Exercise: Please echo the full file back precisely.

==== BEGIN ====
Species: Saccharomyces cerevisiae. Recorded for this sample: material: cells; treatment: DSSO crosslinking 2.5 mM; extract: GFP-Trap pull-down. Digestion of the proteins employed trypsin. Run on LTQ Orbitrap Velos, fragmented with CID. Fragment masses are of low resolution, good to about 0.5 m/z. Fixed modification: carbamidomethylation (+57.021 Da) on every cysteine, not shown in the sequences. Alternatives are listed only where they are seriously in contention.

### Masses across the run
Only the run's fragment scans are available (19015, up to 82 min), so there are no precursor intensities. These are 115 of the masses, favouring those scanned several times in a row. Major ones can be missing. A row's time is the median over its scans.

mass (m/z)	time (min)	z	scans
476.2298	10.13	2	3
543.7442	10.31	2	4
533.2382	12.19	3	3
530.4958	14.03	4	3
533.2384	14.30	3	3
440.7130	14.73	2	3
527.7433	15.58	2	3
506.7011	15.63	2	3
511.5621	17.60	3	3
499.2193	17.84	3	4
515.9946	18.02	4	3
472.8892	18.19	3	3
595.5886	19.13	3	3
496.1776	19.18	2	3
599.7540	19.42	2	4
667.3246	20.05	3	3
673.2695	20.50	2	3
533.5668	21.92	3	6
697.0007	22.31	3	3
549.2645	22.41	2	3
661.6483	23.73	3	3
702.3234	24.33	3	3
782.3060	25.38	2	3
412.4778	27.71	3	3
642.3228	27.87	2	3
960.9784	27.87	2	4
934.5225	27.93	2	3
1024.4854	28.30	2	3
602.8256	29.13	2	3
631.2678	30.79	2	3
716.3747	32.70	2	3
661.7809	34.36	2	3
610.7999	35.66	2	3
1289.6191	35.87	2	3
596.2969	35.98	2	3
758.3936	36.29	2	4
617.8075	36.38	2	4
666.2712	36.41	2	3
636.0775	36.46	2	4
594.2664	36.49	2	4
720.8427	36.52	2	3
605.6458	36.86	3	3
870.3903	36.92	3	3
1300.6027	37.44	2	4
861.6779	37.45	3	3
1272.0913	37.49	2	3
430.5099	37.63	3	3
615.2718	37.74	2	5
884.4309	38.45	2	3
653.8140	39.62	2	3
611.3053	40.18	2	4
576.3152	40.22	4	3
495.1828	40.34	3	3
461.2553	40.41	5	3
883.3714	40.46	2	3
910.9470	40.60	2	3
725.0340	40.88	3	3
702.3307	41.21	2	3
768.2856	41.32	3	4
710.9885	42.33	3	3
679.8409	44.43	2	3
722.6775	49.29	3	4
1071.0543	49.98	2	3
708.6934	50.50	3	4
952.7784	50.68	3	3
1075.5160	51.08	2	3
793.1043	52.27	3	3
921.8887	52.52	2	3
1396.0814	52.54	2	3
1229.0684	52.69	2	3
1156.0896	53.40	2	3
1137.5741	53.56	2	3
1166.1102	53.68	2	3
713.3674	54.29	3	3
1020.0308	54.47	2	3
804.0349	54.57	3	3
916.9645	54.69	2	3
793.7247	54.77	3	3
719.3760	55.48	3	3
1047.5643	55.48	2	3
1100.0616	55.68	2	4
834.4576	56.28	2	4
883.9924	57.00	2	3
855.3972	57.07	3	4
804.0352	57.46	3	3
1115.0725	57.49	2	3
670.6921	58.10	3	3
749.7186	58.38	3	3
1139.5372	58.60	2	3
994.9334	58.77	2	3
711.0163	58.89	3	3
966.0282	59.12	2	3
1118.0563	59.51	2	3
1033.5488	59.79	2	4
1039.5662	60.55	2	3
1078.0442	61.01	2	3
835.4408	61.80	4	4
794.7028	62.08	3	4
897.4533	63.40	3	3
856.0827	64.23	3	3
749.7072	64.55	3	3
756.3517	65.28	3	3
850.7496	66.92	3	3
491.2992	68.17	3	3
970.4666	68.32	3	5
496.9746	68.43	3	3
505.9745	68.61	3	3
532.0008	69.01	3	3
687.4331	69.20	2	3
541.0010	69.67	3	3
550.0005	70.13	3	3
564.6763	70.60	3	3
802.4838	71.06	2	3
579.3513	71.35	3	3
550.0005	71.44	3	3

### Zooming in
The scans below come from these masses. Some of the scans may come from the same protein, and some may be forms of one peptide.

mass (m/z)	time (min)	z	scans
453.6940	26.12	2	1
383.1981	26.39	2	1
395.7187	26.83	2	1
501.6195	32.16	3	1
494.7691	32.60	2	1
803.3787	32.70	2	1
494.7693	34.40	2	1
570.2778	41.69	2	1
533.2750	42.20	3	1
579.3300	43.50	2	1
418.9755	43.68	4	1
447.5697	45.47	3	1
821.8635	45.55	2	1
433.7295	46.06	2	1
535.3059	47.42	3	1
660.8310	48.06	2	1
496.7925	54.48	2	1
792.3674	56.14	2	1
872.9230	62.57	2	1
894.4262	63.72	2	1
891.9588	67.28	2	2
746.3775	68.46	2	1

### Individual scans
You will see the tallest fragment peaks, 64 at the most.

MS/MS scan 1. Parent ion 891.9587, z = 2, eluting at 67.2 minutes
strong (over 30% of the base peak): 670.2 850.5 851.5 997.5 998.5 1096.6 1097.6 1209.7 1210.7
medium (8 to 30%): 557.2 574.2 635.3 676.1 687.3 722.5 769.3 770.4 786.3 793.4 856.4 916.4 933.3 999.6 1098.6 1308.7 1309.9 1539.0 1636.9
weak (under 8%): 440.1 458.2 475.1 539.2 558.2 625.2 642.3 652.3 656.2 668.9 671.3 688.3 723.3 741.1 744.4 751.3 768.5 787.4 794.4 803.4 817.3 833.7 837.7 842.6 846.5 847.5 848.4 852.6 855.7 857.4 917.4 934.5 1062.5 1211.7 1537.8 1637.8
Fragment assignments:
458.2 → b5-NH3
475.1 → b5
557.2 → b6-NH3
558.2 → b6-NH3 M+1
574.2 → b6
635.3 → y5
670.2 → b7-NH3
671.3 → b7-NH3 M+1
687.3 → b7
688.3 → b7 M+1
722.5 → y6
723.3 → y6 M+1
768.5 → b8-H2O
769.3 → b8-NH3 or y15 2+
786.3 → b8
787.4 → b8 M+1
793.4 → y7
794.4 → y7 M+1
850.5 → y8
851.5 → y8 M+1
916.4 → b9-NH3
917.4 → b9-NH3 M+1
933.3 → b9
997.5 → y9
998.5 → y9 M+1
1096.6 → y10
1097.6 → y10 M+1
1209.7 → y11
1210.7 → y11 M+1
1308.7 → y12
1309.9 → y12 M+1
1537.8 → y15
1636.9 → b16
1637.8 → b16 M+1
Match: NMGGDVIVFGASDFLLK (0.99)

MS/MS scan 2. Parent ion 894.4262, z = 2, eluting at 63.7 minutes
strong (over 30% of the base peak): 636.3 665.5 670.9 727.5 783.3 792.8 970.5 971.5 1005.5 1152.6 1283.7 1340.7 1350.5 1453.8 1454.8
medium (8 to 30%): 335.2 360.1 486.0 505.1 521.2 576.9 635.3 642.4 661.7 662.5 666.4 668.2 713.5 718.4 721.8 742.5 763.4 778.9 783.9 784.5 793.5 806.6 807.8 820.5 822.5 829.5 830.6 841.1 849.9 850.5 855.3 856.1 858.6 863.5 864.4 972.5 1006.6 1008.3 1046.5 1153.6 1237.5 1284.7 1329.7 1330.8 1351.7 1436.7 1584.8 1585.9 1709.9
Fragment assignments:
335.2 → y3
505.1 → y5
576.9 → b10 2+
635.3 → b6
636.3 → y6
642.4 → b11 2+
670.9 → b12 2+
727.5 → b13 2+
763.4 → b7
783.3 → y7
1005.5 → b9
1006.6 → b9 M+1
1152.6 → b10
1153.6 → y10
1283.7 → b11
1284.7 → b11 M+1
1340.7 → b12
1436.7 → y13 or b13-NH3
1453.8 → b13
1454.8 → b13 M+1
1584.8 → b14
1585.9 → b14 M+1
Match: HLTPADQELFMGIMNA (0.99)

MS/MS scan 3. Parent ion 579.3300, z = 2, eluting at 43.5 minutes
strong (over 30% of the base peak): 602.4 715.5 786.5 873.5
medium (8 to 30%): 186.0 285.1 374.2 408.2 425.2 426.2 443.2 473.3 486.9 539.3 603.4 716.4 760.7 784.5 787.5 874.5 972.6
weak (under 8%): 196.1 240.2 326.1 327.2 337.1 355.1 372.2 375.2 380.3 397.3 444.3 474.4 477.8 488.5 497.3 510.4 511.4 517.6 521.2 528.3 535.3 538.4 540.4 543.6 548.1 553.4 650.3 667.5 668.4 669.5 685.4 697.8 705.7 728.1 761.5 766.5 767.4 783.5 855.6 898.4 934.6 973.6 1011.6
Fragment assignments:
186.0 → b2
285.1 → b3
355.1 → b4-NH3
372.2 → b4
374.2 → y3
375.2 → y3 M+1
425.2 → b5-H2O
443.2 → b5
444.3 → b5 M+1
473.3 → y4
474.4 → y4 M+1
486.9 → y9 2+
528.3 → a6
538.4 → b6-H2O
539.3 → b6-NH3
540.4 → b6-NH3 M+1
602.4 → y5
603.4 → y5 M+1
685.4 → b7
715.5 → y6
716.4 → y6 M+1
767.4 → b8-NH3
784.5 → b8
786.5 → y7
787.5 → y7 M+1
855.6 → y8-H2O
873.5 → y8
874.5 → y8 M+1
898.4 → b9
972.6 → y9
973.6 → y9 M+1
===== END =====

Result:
Species: Saccharomyces cerevisiae. Recorded for this sample: material: cells; treatment: DSSO crosslinking 2.5 mM; extract: GFP-Trap pull-down. Digestion of the proteins employed trypsin. Run on LTQ Orbitrap Velos, fragmented with CID. Fragment masses are of low resolution, good to about 0.5 m/z. Fixed modification: carbamidomethylation (+57.021 Da) on every cysteine, not shown in the sequences. Alternatives are listed only where they are seriously in contention.

### Masses across the run
Only the run's fragment scans are available (19015, up to 82 min), so there are no precursor intensities. These are 115 of the masses, favouring those scanned several times in a row. Major ones can be missing. A row's time is the median over its scans.

mass (m/z)	time (min)	z	scans
476.2298	10.13	2	3
543.7442	10.31	2	4
533.2382	12.19	3	3
530.4958	14.03	4	3
533.2384	14.30	3	3
440.7130	14.73	2	3
527.7433	15.58	2	3
506.7011	15.63	2	3
511.5621	17.60	3	3
499.2193	17.84	3	4
515.9946	18.02	4	3
472.8892	18.19	3	3
595.5886	19.13	3	3
496.1776	19.18	2	3
599.7540	19.42	2	4
667.3246	20.05	3	3
673.2695	20.50	2	3
533.5668	21.92	3	6
697.0007	22.31	3	3
549.2645	22.41	2	3
661.6483	23.73	3	3
702.3234	24.33	3	3
782.3060	25.38	2	3
412.4778	27.71	3	3
642.3228	27.87	2	3
960.9784	27.87	2	4
934.5225	27.93	2	3
1024.4854	28.30	2	3
602.8256	29.13	2	3
631.2678	30.79	2	3
716.3747	32.70	2	3
661.7809	34.36	2	3
610.7999	35.66	2	3
1289.6191	35.87	2	3
596.2969	35.98	2	3
758.3936	36.29	2	4
617.8075	36.38	2	4
666.2712	36.41	2	3
636.0775	36.46	2	4
594.2664	36.49	2	4
720.8427	36.52	2	3
605.6458	36.86	3	3
870.3903	36.92	3	3
1300.6027	37.44	2	4
861.6779	37.45	3	3
1272.0913	37.49	2	3
430.5099	37.63	3	3
615.2718	37.74	2	5
884.4309	38.45	2	3
653.8140	39.62	2	3
611.3053	40.18	2	4
576.3152	40.22	4	3
495.1828	40.34	3	3
461.2553	40.41	5	3
883.3714	40.46	2	3
910.9470	40.60	2	3
725.0340	40.88	3	3
702.3307	41.21	2	3
768.2856	41.32	3	4
710.9885	42.33	3	3
679.8409	44.43	2	3
722.6775	49.29	3	4
1071.0543	49.98	2	3
708.6934	50.50	3	4
952.7784	50.68	3	3
1075.5160	51.08	2	3
793.1043	52.27	3	3
921.8887	52.52	2	3
1396.0814	52.54	2	3
1229.0684	52.69	2	3
1156.0896	53.40	2	3
1137.5741	53.56	2	3
1166.1102	53.68	2	3
713.3674	54.29	3	3
1020.0308	54.47	2	3
804.0349	54.57	3	3
916.9645	54.69	2	3
793.7247	54.77	3	3
719.3760	55.48	3	3
1047.5643	55.48	2	3
1100.0616	55.68	2	4
834.4576	56.28	2	4
883.9924	57.00	2	3
855.3972	57.07	3	4
804.0352	57.46	3	3
1115.0725	57.49	2	3
670.6921	58.10	3	3
749.7186	58.38	3	3
1139.5372	58.60	2	3
994.9334	58.77	2	3
711.0163	58.89	3	3
966.0282	59.12	2	3
1118.0563	59.51	2	3
1033.5488	59.79	2	4
1039.5662	60.55	2	3
1078.0442	61.01	2	3
835.4408	61.80	4	4
794.7028	62.08	3	4
897.4533	63.40	3	3
856.0827	64.23	3	3
749.7072	64.55	3	3
756.3517	65.28	3	3
850.7496	66.92	3	3
491.2992	68.17	3	3
970.4666	68.32	3	5
496.9746	68.43	3	3
505.9745	68.61	3	3
532.0008	69.01	3	3
687.4331	69.20	2	3
541.0010	69.67	3	3
550.0005	70.13	3	3
564.6763	70.60	3	3
802.4838	71.06	2	3
579.3513	71.35	3	3
550.0005	71.44	3	3

### Zooming in
The scans below come from these masses. Some of the scans may come from the same protein, and some may be forms of one peptide.

mass (m/z)	time (min)	z	scans
453.6940	26.12	2	1
383.1981	26.39	2	1
395.7187	26.83	2	1
501.6195	32.16	3	1
494.7691	32.60	2	1
803.3787	32.70	2	1
494.7693	34.40	2	1
570.2778	41.69	2	1
533.2750	42.20	3	1
579.3300	43.50	2	1
418.9755	43.68	4	1
447.5697	45.47	3	1
821.8635	45.55	2	1
433.7295	46.06	2	1
535.3059	47.42	3	1
660.8310	48.06	2	1
496.7925	54.48	2	1
792.3674	56.14	2	1
872.9230	62.57	2	1
894.4262	63.72	2	1
891.9588	67.28	2	2
746.3775	68.46	2	1

### Individual scans
You will see the tallest fragment peaks, 64 at the most.

MS/MS scan 1. Parent ion 891.9587, z = 2, eluting at 67.2 minutes
strong (over 30% of the base peak): 670.2 850.5 851.5 997.5 998.5 1096.6 1097.6 1209.7 1210.7
medium (8 to 30%): 557.2 574.2 635.3 676.1 687.3 722.5 769.3 770.4 786.3 793.4 856.4 916.4 933.3 999.6 1098.6 1308.7 1309.9 1539.0 1636.9
weak (under 8%): 440.1 458.2 475.1 539.2 558.2 625.2 642.3 652.3 656.2 668.9 671.3 688.3 723.3 741.1 744.4 751.3 768.5 787.4 794.4 803.4 817.3 833.7 837.7 842.6 846.5 847.5 848.4 852.6 855.7 857.4 917.4 934.5 1062.5 1211.7 1537.8 1637.8
Fragment assignments:
458.2 → b5-NH3
475.1 → b5
557.2 → b6-NH3
558.2 → b6-NH3 M+1
574.2 → b6
635.3 → y5
670.2 → b7-NH3
671.3 → b7-NH3 M+1
687.3 → b7
688.3 → b7 M+1
722.5 → y6
723.3 → y6 M+1
768.5 → b8-H2O
769.3 → b8-NH3 or y15 2+
786.3 → b8
787.4 → b8 M+1
793.4 → y7
794.4 → y7 M+1
850.5 → y8
851.5 → y8 M+1
916.4 → b9-NH3
917.4 → b9-NH3 M+1
933.3 → b9
997.5 → y9
998.5 → y9 M+1
1096.6 → y10
1097.6 → y10 M+1
1209.7 → y11
1210.7 → y11 M+1
1308.7 → y12
1309.9 → y12 M+1
1537.8 → y15
1636.9 → b16
1637.8 → b16 M+1
Match: NMGGDVIVFGASDFLLK (0.99)

MS/MS scan 2. Parent ion 894.4262, z = 2, eluting at 63.7 minutes
strong (over 30% of the base peak): 636.3 665.5 670.9 727.5 783.3 792.8 970.5 971.5 1005.5 1152.6 1283.7 1340.7 1350.5 1453.8 1454.8
medium (8 to 30%): 335.2 360.1 486.0 505.1 521.2 576.9 635.3 642.4 661.7 662.5 666.4 668.2 713.5 718.4 721.8 742.5 763.4 778.9 783.9 784.5 793.5 806.6 807.8 820.5 822.5 829.5 830.6 841.1 849.9 850.5 855.3 856.1 858.6 863.5 864.4 972.5 1006.6 1008.3 1046.5 1153.6 1237.5 1284.7 1329.7 1330.8 1351.7 1436.7 1584.8 1585.9 1709.9
Fragment assignments:
335.2 → y3
505.1 → y5
576.9 → b10 2+
635.3 → b6
636.3 → y6
642.4 → b11 2+
670.9 → b12 2+
727.5 → b13 2+
763.4 → b7
783.3 → y7
1005.5 → b9
1006.6 → b9 M+1
1152.6 → b10
1153.6 → y10
1283.7 → b11
1284.7 → b11 M+1
1340.7 → b12
1436.7 → y13 or b13-NH3
1453.8 → b13
1454.8 → b13 M+1
1584.8 → b14
1585.9 → b14 M+1
Match: HLTPADQELFMGIMNA (0.99)

MS/MS scan 3. Parent ion 579.3300, z = 2, eluting at 43.5 minutes
strong (over 30% of the base peak): 602.4 715.5 786.5 873.5
medium (8 to 30%): 186.0 285.1 374.2 408.2 425.2 426.2 443.2 473.3 486.9 539.3 603.4 716.4 760.7 784.5 787.5 874.5 972.6
weak (under 8%): 196.1 240.2 326.1 327.2 337.1 355.1 372.2 375.2 380.3 397.3 444.3 474.4 477.8 488.5 497.3 510.4 511.4 517.6 521.2 528.3 535.3 538.4 540.4 543.6 548.1 553.4 650.3 667.5 668.4 669.5 685.4 697.8 705.7 728.1 761.5 766.5 767.4 783.5 855.6 898.4 934.6 973.6 1011.6
Fragment assignments:
186.0 → b2
285.1 → b3
355.1 → b4-NH3
372.2 → b4
374.2 → y3
375.2 → y3 M+1
425.2 → b5-H2O
443.2 → b5
444.3 → b5 M+1
473.3 → y4
474.4 → y4 M+1
486.9 → y9 2+
528.3 → a6
538.4 → b6-H2O
539.3 → b6-NH3
540.4 → b6-NH3 M+1
602.4 → y5
603.4 → y5 M+1
685.4 → b7
715.5 → y6
716.4 → y6 M+1
767.4 → b8-NH3
784.5 → b8
786.5 → y7
787.5 → y7 M+1
855.6 → y8-H2O
873.5 → y8
874.5 → y8 M+1
898.4 → b9
972.6 → y9
973.6 → y9 M+1